I was always aware that moving abroad was going to have its challenges- there was a reason we had weekly lectures leading up to the end of second year based on the culture shock or “choque cultural” as it was helpfully referred to in Spanish seminars. However, no amount of lectures and activities based on the change will truly prepare you for a year in a foreign country. Because everything is different.
My biggest shock so far has been the food and transport here in Madrid. I was lucky enough to have my Mum help me move abroad, who then stayed with me for three nights while I settled in. For those three days, we tested out the routes to my workplace, so I could get used to the buses and metro. On the first day, it took me two hours to successfully catch a bus to my desired location because I was largely unaware of the differences to England. Firstly, the bus won’t stop unless you physically wave it down, jump in front of it and shout at the driver, they will just keep driving to the next stop. Also, I was unaware that it was the most common thing in the world for buses to not turn up at the time they are meant to. In fact, on many occasions, the bus has rounded the corner five minutes earlier than predicted and I haven’t been ready to catch it. Buses never arrive early in England.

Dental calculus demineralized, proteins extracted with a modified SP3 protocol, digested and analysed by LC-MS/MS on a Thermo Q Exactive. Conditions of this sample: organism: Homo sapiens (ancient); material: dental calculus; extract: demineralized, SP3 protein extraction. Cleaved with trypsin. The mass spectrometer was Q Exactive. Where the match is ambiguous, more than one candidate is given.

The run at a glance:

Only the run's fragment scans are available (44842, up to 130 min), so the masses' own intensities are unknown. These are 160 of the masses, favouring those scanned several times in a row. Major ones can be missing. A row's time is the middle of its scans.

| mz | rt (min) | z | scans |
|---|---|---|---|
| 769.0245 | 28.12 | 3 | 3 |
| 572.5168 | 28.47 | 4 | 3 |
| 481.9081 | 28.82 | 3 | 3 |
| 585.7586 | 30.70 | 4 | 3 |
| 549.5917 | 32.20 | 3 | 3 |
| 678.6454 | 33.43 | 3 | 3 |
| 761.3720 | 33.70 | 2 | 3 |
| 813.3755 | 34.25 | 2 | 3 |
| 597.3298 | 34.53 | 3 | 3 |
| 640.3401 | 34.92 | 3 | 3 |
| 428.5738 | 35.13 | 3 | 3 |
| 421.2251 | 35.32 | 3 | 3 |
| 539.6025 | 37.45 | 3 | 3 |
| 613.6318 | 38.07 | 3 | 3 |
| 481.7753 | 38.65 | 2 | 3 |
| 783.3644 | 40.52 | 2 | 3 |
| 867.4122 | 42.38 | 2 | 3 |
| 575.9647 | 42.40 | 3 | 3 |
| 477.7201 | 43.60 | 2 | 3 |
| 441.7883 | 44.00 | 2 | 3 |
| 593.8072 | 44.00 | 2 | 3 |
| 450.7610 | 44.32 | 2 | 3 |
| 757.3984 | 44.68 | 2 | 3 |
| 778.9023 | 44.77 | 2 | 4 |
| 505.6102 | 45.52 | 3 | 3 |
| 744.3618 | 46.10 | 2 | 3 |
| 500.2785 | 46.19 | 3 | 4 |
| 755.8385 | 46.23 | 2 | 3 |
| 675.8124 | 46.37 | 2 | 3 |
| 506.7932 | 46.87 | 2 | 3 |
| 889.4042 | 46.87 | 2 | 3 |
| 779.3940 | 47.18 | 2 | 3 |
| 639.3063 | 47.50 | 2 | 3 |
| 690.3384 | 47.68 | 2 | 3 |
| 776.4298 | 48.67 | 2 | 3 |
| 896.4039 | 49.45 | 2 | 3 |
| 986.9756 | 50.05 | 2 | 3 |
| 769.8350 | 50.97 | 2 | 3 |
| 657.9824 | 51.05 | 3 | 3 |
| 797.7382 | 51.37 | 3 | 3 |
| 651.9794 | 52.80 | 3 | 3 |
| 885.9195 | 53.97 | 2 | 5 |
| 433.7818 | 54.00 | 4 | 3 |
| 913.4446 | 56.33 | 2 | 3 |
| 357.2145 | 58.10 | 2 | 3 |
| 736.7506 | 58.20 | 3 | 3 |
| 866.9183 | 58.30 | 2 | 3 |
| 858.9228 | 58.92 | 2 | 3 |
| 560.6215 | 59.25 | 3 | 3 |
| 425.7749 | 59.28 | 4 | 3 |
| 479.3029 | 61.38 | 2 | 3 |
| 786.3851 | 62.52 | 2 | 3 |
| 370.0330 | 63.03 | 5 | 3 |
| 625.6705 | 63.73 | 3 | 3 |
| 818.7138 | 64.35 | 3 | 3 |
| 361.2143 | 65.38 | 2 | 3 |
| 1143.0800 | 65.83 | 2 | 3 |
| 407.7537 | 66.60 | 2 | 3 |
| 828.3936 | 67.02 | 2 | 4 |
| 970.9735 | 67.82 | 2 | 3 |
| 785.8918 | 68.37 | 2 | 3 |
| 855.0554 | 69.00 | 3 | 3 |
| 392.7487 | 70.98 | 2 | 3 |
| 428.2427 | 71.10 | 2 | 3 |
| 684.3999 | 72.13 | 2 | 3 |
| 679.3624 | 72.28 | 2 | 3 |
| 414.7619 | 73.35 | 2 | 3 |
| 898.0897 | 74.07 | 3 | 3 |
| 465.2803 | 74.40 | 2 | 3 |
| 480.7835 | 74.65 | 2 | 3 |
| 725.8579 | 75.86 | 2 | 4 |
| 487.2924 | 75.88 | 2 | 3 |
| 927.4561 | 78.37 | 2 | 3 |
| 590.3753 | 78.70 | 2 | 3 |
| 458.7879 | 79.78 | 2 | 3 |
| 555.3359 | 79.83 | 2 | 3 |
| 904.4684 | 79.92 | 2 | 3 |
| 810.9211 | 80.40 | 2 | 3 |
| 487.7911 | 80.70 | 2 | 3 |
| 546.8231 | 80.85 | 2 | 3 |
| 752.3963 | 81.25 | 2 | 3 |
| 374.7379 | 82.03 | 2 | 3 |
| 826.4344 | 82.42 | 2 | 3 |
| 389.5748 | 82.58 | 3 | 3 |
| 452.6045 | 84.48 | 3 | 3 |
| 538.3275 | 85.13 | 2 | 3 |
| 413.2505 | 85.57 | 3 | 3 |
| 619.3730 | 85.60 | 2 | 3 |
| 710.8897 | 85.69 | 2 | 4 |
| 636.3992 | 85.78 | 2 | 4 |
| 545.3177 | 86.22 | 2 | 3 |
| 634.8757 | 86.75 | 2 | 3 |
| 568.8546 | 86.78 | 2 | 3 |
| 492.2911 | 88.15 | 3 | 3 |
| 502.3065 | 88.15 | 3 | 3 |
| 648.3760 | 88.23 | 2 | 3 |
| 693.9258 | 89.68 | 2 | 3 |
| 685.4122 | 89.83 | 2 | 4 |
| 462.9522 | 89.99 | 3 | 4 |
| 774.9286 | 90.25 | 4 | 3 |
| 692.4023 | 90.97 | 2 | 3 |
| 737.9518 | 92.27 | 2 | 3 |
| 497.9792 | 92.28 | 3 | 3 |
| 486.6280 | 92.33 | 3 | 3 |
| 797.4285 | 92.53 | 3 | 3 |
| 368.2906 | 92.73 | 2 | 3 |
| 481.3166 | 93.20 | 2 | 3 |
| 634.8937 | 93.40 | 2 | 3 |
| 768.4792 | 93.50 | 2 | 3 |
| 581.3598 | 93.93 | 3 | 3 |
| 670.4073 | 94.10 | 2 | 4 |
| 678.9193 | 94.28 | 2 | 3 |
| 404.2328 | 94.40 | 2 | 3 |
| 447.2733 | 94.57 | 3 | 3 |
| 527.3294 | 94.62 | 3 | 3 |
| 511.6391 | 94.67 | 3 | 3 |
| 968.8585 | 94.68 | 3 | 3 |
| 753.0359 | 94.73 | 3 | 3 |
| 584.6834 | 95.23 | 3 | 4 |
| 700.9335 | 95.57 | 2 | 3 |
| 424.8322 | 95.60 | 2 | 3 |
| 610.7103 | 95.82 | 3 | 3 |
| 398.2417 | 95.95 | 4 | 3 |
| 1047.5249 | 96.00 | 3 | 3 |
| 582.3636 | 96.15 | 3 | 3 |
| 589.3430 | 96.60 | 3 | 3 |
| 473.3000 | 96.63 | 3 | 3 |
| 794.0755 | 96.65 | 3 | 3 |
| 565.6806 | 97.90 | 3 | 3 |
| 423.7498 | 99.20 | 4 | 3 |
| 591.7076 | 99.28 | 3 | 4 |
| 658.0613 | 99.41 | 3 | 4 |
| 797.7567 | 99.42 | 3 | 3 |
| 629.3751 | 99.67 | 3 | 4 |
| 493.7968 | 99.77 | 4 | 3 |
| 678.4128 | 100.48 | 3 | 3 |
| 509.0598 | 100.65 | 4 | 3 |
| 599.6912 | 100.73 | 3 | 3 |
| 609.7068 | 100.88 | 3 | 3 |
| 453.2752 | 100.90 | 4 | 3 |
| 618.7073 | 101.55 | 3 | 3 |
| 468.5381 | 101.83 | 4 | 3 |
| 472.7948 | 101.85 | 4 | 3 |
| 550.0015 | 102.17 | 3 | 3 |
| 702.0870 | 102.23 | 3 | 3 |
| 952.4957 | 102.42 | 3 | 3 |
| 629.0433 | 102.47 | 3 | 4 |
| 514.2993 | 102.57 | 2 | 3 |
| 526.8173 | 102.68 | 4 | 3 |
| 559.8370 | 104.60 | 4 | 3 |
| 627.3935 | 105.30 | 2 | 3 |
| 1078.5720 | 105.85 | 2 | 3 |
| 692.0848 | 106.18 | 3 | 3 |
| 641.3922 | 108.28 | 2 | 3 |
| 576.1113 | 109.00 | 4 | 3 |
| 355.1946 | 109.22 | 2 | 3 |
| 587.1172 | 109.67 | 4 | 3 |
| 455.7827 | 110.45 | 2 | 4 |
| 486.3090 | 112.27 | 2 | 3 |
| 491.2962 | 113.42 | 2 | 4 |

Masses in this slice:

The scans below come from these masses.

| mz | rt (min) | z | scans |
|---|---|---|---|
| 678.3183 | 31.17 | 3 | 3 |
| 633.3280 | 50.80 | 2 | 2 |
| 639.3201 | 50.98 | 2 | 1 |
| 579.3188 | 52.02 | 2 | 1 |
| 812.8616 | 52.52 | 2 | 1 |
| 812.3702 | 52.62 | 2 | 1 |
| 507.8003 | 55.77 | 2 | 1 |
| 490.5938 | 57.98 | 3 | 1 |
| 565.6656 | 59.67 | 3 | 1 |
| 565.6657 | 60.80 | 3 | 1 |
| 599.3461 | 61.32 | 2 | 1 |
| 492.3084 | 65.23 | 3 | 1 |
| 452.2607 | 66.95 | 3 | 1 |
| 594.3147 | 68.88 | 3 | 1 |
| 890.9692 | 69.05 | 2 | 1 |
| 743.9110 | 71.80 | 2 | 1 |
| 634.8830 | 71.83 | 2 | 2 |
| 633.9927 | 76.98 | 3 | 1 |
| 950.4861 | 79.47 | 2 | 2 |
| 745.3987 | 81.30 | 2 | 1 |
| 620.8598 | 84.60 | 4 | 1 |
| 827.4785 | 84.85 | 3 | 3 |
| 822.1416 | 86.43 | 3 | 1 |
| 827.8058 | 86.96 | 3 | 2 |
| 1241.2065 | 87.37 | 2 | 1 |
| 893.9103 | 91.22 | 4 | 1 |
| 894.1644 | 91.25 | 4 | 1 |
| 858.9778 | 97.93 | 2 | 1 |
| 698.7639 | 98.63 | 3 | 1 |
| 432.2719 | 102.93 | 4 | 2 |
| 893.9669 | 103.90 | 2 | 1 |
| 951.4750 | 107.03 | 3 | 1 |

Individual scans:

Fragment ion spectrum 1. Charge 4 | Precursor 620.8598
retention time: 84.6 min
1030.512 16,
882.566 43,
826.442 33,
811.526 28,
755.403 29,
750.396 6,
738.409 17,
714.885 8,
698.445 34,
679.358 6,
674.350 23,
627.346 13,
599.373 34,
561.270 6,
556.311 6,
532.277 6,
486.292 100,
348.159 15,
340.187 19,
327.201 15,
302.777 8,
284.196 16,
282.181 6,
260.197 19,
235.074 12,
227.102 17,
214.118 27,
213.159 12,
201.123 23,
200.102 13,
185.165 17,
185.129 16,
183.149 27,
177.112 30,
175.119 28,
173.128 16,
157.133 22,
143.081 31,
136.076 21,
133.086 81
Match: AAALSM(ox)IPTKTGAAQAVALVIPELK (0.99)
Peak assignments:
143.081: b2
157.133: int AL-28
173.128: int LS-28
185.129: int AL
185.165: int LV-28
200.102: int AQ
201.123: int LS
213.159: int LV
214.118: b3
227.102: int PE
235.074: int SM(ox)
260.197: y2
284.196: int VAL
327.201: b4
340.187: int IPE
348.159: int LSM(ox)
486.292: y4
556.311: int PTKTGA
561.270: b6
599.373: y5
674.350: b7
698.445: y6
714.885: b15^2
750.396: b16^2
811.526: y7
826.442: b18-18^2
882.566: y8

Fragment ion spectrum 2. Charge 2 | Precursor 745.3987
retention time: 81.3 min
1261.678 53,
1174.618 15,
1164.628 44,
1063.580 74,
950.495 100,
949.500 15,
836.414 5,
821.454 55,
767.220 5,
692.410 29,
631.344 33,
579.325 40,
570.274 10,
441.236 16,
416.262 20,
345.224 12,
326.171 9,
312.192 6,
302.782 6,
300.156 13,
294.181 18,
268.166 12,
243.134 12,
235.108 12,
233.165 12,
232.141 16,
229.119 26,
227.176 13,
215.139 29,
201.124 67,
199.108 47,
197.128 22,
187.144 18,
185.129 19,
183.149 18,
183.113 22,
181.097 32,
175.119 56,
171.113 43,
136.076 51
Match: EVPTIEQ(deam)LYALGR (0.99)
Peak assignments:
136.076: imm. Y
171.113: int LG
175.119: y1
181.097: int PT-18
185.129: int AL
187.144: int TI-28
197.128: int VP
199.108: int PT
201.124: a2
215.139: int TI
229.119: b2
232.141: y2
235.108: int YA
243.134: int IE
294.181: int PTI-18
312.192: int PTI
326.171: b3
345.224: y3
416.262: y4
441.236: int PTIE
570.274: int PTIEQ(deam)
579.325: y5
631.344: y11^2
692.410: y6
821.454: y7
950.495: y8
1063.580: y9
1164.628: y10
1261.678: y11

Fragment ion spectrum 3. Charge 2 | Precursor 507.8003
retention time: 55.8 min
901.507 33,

On the first day, it took me two hours to successfully catch a bus to my desired location because I was largely unaware of the differences to England
The food in foreign countries is also extremely different to home. I find this particularly prominent in Spain where the European culture hardly overlaps with the culture I’m used to. I’ve found that a lot of the food or home comforts I would ideally purchase simply aren’t on the shelves or they are, but priced extortionately. Things like my beloved PG Tips tea or branded shampoo are very hard to come by and it’s difficult to adjust to.
Moving abroad has been a whirlwind of emotions so far, there have been many ups but there have also been many downs, which is to be expected with such a massive change underway. Aside from these culture shocks, having to deal with Spanish bureaucracy and the general slow work from the Government means that I’m struggling to get my legal documents in check at the same time. To be successful on a year abroad, you have to be extremely resilient!
It’s important to note that all of the stress of the first few weeks of moving abroad is worth it when you can look back at the end of the year and see how you’ve immersed yourself in another culture and developed your language skills. The settling in takes time but it certainly pays off.